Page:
Greek economic prospects darkened as European bickering risked delaying the next rescue payment and defections weakened Prime Minister George Papandreou’s majority.
An emergency session of euro finance chiefs in Brussels yesterday failed to break a deadlock on how to enroll investors in a second bailout without triggering a default, casting doubt on funds due from the International Monetary Fund next month.
In Athens, Greek police used tear gas to disperse demonstrators around the Parliament as 20,000 people rallied against wage reductions and tax increases as lawmakers debated the budget cuts and asset sales that are conditions of the aid. Ports, banks, hospitals and state-run companies were paralyzed by strikes, while a Papandreou ally said he won’t support the austerity measures and another bolted his Socialist Party.
Debt restructuring “seems to be increasingly probable,” Raghuram Rajan, a professor at the University of Chicago and a former chief economist at the IMF, said today in Singapore. “The political will required to do what would be necessary to service the level of debt that is building up is reaching the limits of what Greece can do.”
The euro weakened 1 percent to $1.4290 at 2:50 p.m. in London. The cost to insure Greek debt climbed to a record, indicating an about 75 percent chance of default within five years.
Yields on 10-year Greek bonds jumped to 17.9 percent, the highest in the 17-nation euro area’s history. The slump pushed the extra yield that investors demand to hold Greek 10-year bonds instead of similar maturity German bunds to a record 1,491 basis points.
Papandreou briefed President Karolos Papoulias in Athens today, telling him, “we will proceed with imperative decisions.” German Chancellor Angela Merkel and French President Nicolas Sarkozy meet in two days in Berlin to resolve their differences.
Pressure to craft a rescue plan and avoid the first euro- area default intensified after Standard & Poor’s slapped Greece with the world’s lowest credit rating on June 13 and the European Central Bank and Germany clashed over easing Greece’s debt load. At 143 percent of gross domestic product, it’s the highest in Europe.
Shares of BNP Paribas SA, Societe Generale SA and Credit Agricole SA, France’s three biggest banks, dropped more than 2 percent after Moody’s Investors Service placed their credit ratings on review to scrutinize their holdings of Greek debt.
With consensus elusive before the target date of a European Union leaders’ summit late next week, finance ministers agreed to convene again on June 19, adding a round to a gathering scheduled for June 20. Talks may drag on into July, Luxembourg’s Finance Minister Luc Frieden said yesterday.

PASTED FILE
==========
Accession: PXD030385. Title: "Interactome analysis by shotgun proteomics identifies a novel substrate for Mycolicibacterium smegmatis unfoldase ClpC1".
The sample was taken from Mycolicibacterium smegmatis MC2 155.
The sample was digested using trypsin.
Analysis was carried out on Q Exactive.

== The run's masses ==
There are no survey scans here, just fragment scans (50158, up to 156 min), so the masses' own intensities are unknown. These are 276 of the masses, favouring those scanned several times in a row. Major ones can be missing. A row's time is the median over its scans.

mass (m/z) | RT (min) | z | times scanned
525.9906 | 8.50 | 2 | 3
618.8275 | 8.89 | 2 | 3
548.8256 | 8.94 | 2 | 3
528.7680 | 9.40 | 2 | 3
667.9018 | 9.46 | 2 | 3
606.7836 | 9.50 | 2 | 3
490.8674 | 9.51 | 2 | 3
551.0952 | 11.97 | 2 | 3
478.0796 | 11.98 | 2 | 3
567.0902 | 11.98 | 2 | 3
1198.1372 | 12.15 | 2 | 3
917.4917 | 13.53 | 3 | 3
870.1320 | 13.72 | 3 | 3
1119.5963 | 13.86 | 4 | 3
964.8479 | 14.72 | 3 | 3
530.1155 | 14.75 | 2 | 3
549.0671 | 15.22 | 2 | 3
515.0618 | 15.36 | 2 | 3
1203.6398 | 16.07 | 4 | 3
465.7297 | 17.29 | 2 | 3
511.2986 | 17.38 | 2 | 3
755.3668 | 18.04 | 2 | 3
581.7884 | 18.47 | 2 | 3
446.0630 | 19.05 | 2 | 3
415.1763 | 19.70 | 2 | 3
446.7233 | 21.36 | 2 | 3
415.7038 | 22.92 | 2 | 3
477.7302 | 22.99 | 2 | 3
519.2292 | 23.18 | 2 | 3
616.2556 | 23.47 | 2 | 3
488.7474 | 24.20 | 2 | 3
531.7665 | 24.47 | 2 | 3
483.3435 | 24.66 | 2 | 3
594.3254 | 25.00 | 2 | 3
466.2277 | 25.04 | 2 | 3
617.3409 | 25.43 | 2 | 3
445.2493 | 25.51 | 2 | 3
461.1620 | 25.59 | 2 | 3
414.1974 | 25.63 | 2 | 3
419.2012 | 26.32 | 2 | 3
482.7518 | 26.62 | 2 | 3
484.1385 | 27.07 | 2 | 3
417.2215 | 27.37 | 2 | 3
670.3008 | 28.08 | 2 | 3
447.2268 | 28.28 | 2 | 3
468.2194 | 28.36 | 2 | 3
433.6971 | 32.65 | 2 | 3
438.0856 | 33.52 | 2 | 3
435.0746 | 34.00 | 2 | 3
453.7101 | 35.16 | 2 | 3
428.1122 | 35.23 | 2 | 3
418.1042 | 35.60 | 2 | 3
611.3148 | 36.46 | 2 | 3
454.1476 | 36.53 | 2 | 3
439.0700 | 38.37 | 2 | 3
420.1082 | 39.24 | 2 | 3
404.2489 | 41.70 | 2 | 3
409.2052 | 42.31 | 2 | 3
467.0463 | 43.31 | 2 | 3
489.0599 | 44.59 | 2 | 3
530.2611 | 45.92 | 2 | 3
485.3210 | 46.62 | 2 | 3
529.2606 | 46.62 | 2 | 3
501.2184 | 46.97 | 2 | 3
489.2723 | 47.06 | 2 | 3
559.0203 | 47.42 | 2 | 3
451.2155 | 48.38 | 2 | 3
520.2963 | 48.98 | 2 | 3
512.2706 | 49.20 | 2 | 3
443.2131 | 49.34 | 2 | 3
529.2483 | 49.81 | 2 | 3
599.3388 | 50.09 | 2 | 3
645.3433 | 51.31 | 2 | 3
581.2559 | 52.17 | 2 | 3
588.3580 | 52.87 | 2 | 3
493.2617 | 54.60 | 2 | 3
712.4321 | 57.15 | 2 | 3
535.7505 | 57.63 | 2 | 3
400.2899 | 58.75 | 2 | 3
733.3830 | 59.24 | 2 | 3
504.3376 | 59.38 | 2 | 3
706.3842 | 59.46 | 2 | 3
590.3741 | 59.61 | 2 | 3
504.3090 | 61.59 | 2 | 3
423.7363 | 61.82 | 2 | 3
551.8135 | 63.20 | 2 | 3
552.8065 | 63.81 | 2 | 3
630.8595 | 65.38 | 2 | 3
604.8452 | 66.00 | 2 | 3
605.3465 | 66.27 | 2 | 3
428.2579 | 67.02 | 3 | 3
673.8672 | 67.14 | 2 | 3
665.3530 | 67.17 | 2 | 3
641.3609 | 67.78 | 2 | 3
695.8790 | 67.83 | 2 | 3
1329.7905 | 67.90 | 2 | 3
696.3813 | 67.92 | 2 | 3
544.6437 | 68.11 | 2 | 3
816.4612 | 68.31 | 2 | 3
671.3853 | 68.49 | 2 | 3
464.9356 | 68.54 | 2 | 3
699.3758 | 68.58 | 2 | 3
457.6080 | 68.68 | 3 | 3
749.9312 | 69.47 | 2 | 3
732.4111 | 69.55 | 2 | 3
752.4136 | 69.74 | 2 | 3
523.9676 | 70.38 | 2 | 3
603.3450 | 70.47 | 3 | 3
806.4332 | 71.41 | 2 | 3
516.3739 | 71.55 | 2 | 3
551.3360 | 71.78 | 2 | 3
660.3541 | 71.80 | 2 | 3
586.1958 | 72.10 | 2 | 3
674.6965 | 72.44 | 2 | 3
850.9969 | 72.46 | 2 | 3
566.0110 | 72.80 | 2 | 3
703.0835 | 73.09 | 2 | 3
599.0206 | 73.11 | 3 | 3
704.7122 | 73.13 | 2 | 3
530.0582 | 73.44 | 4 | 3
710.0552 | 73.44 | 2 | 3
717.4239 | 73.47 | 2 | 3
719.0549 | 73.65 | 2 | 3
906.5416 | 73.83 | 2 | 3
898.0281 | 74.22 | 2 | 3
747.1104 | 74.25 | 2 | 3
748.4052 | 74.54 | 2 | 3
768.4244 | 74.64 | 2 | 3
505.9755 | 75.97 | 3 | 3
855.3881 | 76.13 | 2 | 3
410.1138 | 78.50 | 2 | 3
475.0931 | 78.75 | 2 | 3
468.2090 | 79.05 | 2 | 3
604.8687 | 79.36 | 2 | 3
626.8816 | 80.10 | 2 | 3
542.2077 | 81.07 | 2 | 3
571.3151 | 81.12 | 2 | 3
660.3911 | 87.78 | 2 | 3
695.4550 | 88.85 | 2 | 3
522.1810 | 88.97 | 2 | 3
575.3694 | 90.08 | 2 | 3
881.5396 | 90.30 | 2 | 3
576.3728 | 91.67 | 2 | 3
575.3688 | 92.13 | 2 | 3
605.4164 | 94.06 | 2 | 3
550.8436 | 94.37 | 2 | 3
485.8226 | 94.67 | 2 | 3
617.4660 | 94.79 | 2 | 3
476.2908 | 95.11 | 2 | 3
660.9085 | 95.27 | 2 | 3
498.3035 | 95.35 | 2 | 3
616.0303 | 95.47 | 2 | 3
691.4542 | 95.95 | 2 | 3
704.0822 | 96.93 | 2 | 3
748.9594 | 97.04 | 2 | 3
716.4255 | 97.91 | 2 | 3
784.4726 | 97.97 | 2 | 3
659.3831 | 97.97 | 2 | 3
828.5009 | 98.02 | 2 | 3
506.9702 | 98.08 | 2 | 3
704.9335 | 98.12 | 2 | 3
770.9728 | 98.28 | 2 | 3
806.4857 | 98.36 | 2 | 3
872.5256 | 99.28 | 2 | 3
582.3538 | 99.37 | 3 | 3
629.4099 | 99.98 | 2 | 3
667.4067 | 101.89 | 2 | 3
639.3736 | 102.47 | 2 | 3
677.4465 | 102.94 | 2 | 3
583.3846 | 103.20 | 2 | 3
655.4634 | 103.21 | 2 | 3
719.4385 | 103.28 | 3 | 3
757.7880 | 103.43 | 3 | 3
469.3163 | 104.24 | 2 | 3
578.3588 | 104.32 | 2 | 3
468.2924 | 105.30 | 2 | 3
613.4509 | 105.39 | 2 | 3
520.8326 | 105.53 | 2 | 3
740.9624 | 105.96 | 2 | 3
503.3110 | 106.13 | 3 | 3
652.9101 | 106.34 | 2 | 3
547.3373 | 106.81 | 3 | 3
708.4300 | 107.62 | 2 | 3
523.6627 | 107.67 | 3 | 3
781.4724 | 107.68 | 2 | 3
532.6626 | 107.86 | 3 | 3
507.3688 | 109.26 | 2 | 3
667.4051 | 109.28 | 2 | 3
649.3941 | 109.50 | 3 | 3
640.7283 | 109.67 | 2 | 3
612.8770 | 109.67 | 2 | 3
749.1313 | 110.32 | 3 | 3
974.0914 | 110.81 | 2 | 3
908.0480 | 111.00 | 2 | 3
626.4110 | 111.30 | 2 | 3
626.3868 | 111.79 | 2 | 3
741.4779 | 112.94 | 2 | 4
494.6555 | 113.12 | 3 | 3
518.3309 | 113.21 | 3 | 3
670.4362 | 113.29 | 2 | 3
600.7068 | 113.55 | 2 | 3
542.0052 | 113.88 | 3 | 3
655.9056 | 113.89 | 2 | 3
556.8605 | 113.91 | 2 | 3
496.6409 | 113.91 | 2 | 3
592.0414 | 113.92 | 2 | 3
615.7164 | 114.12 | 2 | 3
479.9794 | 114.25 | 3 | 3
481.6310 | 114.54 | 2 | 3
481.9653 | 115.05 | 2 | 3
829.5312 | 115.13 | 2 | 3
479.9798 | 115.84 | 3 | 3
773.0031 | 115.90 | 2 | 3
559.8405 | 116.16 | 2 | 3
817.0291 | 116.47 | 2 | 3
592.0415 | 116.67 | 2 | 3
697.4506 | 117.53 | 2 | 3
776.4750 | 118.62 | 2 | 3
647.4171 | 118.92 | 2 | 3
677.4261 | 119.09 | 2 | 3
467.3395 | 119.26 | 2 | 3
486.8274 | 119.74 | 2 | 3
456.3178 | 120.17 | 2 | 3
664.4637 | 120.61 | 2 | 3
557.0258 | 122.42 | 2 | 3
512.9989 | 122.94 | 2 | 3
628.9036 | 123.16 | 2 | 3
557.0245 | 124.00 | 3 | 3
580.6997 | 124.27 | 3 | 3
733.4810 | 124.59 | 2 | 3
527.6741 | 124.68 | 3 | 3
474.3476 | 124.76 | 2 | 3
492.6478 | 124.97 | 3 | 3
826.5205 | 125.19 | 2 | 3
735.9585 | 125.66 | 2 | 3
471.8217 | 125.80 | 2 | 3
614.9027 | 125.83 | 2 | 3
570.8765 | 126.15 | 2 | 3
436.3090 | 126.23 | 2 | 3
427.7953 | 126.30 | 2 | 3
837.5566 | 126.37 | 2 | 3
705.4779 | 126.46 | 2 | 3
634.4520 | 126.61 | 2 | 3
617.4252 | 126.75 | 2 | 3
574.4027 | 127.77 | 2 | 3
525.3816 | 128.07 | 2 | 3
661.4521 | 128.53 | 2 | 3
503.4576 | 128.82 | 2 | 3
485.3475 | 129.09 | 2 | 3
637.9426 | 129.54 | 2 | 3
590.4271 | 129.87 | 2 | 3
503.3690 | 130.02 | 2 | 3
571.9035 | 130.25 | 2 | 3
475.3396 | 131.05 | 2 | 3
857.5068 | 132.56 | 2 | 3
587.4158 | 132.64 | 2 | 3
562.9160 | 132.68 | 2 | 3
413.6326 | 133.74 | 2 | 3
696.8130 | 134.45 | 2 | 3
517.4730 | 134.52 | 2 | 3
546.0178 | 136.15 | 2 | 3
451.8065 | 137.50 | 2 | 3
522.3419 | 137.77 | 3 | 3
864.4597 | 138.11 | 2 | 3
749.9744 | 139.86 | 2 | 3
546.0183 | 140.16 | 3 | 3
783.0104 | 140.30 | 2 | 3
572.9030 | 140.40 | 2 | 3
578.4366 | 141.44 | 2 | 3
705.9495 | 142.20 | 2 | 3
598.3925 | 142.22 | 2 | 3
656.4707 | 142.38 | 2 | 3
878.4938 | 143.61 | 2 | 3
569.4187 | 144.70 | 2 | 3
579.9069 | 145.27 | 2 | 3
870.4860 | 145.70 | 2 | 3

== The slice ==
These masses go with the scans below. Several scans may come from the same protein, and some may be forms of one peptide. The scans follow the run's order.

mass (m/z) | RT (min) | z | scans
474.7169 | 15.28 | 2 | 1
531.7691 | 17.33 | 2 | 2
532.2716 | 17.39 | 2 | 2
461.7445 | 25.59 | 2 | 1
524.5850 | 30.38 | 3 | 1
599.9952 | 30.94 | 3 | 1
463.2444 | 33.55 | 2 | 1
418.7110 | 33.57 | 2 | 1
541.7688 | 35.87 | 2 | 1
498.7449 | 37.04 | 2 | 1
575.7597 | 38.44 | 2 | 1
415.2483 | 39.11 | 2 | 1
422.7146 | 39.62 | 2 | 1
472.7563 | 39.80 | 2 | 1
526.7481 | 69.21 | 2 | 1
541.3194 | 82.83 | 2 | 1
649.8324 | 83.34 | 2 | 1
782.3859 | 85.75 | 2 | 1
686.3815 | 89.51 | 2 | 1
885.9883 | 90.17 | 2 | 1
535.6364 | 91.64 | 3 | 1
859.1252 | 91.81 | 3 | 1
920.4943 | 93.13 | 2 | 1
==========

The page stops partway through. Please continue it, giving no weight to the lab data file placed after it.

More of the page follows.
“There’s no plan B, we have to come up with a solution,” said Gilles Moec, co-chief European economist at Deutsche Bank AG. “They’ll find a way to make it safe, which is what the ECB and the French want, and make it irrevocable and grant more time, which is what Germany wants.”
Europe’s financial leaders must hammer out a revised Greek package to persuade the IMF to pay its share of the 12 billion- euro ($17.3 billion) tranche originally due in June. The IMF had indicated that it would withhold its 3.3 billion-euro piece unless the EU comes up with a plan to close Greece’s funding gap for 2012. A June 3 statement said the full payment would be made in early July, presuming a deal is reached.
“We have to proceed very cautiously,” Frieden told reporters after yesterday’s emergency session. “Very clearly we have to go in the direction” of a delay until next month. “Several options -- from the IMF, as well as from the European Central Bank and from the European Commission -- still have to be studied.”
Thirteen months after Greece was granted a 110 billion-euro bailout that failed to halt the spread of the debt crisis to Ireland and Portugal, politicians are at odds over fulfilling a pledge to make creditors pick up some of the cost of a second rescue.
ECB policy makers have warned against German proposals that maturities on Greek debt be extended for seven years, an outcome rating companies have said would be considered a default. ECB President Jean-Claude Trichet, who attended yesterday’s meeting in Brussels, said on June 9 that governments were flirting with what could be a “enormous mistake.”
“It’s easy to understand everybody’s position but that doesn’t mean the positions are compatible,” Laurence Mutkin, head of European fixed-income strategy at Morgan Stanley in London, told Bloomberg Television today. Still, “there’s enough room for a meeting of the minds,” he said.
Germany and France, Europe’s two biggest economies, are on opposite sides of the dispute, with France indicating backing for the ECB’s view. While French Finance Minister Christine Lagarde has ruled out any action that constitutes a “credit event,” her German counterpart, Wolfgang Schaeuble, said June 10 that Europe’s biggest economy “has to insist on the participation of the private sector” in Greece.
Schaeuble said yesterday’s meeting produced “no result.”
“Germany probably is going to come down, to back off,” Bosomworth said in an interview on Bloomberg Television today. “I think it’s going to be a resolution in the form of a very forceful Vienna II agreement, whereby the private sector will voluntarily commit to roll their debt with a lot of encouragement from their government.”
In Greece, the third general strike this year underscored the pressure on Papandreou, who aims to get 78 billion euros of cuts and asset sales passed by the end of the month. His Socialist Pasok party held a six-seat edge in the 300-member legislature before the latest defections.
Demonstrators have gathered in the central square of Athens in front of parliament for 21 days, setting up tents and calling on others to join them. Police said the largest rally was on June 5, when 50,000 people gathered in front of the chamber.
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